2. When do you get possession of the house? –  I asked Steve if he knew when he got possession of the house.   Steve replied with “All the paperwork has been signed.  You get the keys, now right?”    I told Steve that this is not always the case. Why? It depends on several factors. “First, when are you closing on the home? Is it 5 pm Friday afternoon? If this is the case, some lenders might not fund it until the following business day. “When are your sellers signing the paperwork? I told Steve.  “If the sellers are closing after you do, you will not possession because most lenders will need everything squared away before releasing funds, and some title company requires funding to be complete before handing you the keys.”   Why would there be a delay in funding? Steve asked.   I responded.  “Some banks might delay funding for various hiccups in the system, or some technical issue can arise. Be assured if all is good with the paperwork and both parties have signed, you will get your keys and be able to take possession of your new home.  You just might not walk out the door with the keys in your pocket.”

3. Closing is not the end –  I started this last thing with a little-known fact.  “You might think closing is the end of the process when buying your home. It can be if everything goes according to plan and you are happy with everything. However, this is usually not the case. The first item to understand is that sales contracts are perpetual in nature and continue past the transfer of ownership.”   Why is this important?  Steve asked.  “It can be if something is not to your satisfaction. For example, the repair the seller did was not performed up to your expectations. You might have to ask the seller to provide further funds to make the repair right. There are other more minor items that often come up in the sale of a home. For example, the seller might leave some property behind that you don’t want, and must come back by to get it.   Some sellers get in a hurry and leave trash on the curbside for pickup that never gets picked up. Or, you could have a question about some feature of the home.”  I told Steve that you can expect to continue to have interactions with the sellers for some days or weeks after the sale.  I finished by saying.  “It is for this reason to always keep the seller on good terms.  It is never a good idea to burn a bridge, especially one that might still owe you some of their time and resources. When I was done, Steve thanked me for my time and guidance during this process.  I told him I would see him at closing.   Closing took place soon after this phone conversation.  As I expected, Steve and Sally were nervous about signing the paperwork and taking this large step in their lives.  I helped a little by showing up with a housewarming present.  Sally was especially excited with the towels and blankets I gave them.   We got the keys when they were done signing since the sellers had signed earlier and funding went through without a hitch.   Steve was smiling from ear to ear and Sally gave me a huge hug for my help.   I told them if they needed anything else, to just call me.    I saw later that week that I had received some good reviews from them on a national site, which all agents welcome from satisfied customers.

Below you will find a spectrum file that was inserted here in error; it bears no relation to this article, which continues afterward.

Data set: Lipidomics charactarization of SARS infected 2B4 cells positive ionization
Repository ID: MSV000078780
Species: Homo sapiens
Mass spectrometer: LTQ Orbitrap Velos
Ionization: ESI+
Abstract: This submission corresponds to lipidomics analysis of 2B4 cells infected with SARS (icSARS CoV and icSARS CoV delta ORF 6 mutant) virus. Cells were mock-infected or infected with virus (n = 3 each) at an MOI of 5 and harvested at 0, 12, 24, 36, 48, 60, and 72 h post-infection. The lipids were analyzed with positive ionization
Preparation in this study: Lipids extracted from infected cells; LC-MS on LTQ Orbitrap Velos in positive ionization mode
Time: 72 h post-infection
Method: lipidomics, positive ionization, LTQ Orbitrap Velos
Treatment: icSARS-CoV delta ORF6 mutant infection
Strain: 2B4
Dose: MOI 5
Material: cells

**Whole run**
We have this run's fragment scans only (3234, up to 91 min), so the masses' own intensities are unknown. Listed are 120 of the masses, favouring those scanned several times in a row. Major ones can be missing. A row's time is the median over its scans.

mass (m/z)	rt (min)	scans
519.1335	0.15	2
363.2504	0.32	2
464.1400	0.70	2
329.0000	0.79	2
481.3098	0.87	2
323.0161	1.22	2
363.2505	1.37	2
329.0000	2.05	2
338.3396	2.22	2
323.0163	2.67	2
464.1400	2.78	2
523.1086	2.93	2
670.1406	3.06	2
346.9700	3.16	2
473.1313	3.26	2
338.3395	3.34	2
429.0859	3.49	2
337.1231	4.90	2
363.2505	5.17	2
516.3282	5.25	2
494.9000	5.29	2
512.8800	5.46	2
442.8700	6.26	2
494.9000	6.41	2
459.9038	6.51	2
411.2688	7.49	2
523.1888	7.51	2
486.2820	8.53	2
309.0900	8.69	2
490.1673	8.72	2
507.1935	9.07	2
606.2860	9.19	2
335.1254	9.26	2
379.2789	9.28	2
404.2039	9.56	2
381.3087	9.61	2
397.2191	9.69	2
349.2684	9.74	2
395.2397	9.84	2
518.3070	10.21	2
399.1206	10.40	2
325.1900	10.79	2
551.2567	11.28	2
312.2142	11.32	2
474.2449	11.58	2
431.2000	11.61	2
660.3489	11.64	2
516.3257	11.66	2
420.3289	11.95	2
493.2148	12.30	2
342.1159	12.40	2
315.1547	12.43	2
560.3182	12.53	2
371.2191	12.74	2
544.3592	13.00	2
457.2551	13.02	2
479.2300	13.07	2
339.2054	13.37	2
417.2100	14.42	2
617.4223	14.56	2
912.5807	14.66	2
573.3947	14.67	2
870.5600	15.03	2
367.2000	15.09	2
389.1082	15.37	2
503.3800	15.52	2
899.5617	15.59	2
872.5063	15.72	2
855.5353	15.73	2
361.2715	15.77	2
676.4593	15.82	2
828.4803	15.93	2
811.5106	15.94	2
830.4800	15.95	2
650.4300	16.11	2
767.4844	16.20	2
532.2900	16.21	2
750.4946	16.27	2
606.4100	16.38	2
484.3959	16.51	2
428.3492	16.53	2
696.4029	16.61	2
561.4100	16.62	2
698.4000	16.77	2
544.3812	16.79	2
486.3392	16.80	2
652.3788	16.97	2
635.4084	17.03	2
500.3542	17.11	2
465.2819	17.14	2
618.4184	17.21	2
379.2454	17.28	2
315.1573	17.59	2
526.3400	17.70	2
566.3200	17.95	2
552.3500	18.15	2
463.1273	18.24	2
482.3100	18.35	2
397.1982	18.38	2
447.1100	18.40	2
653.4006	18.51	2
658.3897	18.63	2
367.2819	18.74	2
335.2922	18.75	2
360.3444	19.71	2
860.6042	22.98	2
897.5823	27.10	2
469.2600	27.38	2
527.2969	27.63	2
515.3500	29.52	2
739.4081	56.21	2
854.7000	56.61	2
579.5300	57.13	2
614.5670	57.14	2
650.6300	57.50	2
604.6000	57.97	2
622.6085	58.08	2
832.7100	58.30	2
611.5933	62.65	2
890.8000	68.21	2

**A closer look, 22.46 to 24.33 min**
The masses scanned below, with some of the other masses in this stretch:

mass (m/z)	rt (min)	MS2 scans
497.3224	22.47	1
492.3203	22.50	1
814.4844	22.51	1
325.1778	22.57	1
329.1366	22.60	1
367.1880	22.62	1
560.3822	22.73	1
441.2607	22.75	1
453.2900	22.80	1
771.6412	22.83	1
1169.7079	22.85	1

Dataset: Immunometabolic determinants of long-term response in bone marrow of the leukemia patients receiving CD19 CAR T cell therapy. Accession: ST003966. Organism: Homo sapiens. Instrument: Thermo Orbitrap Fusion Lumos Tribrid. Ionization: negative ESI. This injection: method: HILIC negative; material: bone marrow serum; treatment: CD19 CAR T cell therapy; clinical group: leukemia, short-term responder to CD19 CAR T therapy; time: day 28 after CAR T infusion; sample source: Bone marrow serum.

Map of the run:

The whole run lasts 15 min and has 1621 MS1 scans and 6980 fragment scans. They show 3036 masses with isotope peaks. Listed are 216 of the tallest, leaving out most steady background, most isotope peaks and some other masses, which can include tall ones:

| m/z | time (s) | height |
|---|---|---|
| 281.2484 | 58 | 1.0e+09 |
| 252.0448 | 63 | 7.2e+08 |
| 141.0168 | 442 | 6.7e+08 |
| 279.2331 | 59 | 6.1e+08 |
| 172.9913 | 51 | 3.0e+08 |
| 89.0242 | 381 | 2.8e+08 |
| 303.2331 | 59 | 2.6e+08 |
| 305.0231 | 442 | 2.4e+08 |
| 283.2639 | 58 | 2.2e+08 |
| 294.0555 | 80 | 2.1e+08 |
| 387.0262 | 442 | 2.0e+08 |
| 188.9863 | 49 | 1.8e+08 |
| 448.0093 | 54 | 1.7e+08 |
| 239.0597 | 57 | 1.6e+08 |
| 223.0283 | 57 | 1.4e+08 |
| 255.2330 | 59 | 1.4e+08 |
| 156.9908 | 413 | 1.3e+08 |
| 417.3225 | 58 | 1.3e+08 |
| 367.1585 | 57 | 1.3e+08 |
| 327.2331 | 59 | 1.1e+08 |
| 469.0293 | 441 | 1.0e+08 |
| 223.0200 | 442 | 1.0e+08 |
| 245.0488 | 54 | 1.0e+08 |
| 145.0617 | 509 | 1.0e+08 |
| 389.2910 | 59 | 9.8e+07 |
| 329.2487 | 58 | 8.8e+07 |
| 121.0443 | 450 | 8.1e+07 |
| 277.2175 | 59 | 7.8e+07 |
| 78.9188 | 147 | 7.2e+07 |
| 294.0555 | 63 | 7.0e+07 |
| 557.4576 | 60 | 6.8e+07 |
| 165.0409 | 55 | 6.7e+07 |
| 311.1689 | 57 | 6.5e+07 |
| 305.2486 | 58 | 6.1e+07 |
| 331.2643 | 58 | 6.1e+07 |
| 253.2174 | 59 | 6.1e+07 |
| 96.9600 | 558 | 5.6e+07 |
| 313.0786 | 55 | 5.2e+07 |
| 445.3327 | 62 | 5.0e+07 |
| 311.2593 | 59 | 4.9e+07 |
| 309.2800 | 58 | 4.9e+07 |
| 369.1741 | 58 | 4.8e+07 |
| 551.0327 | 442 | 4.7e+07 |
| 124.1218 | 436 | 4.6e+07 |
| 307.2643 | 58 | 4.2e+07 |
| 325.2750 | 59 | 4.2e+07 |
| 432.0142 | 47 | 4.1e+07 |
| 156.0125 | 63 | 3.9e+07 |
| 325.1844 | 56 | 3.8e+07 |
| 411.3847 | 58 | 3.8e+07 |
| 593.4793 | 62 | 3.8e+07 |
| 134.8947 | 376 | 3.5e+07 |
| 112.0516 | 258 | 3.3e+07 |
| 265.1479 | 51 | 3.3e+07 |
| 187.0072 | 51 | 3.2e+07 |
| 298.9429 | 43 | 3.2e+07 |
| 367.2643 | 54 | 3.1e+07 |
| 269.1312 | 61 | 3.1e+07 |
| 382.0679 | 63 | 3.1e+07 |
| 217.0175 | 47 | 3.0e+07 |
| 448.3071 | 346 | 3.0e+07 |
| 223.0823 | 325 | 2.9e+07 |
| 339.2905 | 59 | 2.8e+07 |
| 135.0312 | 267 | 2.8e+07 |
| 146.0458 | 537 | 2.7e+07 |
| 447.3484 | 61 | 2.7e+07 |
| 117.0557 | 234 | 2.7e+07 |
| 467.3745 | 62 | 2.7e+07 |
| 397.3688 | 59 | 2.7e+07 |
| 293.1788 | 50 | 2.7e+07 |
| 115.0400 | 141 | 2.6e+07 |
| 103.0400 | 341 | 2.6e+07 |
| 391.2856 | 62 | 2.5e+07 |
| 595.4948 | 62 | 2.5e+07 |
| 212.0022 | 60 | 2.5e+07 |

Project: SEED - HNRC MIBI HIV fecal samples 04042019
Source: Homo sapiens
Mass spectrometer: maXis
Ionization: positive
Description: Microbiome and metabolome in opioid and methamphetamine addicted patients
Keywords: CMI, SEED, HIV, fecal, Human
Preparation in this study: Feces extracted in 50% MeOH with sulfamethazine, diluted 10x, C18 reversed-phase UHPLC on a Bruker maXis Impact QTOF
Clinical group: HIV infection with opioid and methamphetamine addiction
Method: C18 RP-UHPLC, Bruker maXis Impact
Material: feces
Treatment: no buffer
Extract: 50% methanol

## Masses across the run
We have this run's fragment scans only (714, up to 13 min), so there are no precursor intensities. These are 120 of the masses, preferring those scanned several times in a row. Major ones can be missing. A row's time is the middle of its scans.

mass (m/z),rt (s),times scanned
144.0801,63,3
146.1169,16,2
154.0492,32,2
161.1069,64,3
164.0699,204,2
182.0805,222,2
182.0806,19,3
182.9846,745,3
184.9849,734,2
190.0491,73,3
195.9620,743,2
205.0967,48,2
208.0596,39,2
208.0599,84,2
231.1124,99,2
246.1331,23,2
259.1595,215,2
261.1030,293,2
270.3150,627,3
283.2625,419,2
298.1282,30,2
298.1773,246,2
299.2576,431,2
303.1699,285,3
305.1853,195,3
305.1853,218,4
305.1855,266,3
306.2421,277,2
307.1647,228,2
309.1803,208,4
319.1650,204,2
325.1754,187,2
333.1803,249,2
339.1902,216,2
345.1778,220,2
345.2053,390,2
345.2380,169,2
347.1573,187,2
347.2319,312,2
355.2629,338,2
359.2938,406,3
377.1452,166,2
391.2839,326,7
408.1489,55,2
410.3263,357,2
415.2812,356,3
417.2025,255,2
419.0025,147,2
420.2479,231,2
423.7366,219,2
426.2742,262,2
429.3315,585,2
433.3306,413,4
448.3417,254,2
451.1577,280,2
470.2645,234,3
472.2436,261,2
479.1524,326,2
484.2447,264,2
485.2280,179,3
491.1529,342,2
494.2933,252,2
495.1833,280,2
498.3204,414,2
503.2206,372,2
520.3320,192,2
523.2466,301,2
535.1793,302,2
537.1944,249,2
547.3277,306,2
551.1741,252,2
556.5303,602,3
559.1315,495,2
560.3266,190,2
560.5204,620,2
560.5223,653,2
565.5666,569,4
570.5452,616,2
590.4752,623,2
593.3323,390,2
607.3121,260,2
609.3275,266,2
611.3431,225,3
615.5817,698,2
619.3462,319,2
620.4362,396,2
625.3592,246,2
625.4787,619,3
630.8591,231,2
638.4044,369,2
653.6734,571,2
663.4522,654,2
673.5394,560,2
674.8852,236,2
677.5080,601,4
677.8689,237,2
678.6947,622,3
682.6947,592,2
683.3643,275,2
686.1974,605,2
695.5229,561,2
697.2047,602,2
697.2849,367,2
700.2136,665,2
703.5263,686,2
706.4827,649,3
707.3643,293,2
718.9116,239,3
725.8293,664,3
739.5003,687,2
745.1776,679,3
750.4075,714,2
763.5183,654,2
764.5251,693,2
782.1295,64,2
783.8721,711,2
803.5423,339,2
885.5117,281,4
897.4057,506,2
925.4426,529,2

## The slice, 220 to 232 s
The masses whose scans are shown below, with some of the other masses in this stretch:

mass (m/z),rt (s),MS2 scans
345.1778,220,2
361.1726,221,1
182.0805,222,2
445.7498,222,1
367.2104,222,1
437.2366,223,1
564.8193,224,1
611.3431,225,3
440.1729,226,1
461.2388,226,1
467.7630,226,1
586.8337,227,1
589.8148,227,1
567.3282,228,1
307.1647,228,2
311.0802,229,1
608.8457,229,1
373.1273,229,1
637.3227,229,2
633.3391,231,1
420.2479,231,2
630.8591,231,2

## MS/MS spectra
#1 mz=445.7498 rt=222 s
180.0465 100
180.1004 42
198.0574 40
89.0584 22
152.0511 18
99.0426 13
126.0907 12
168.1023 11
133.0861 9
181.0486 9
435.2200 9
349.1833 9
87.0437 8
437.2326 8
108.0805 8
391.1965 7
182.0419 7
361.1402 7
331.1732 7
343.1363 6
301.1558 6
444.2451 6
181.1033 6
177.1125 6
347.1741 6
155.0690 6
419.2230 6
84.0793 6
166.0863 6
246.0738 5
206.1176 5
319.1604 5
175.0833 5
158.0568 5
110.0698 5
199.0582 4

Closing is an end and a beginning.   It is the end of buying your first home as you have done all that is necessary for you to get your first home well in hand.   It is the beginning of you enjoying some fruitful years in your new home.   Be happy.  You made it!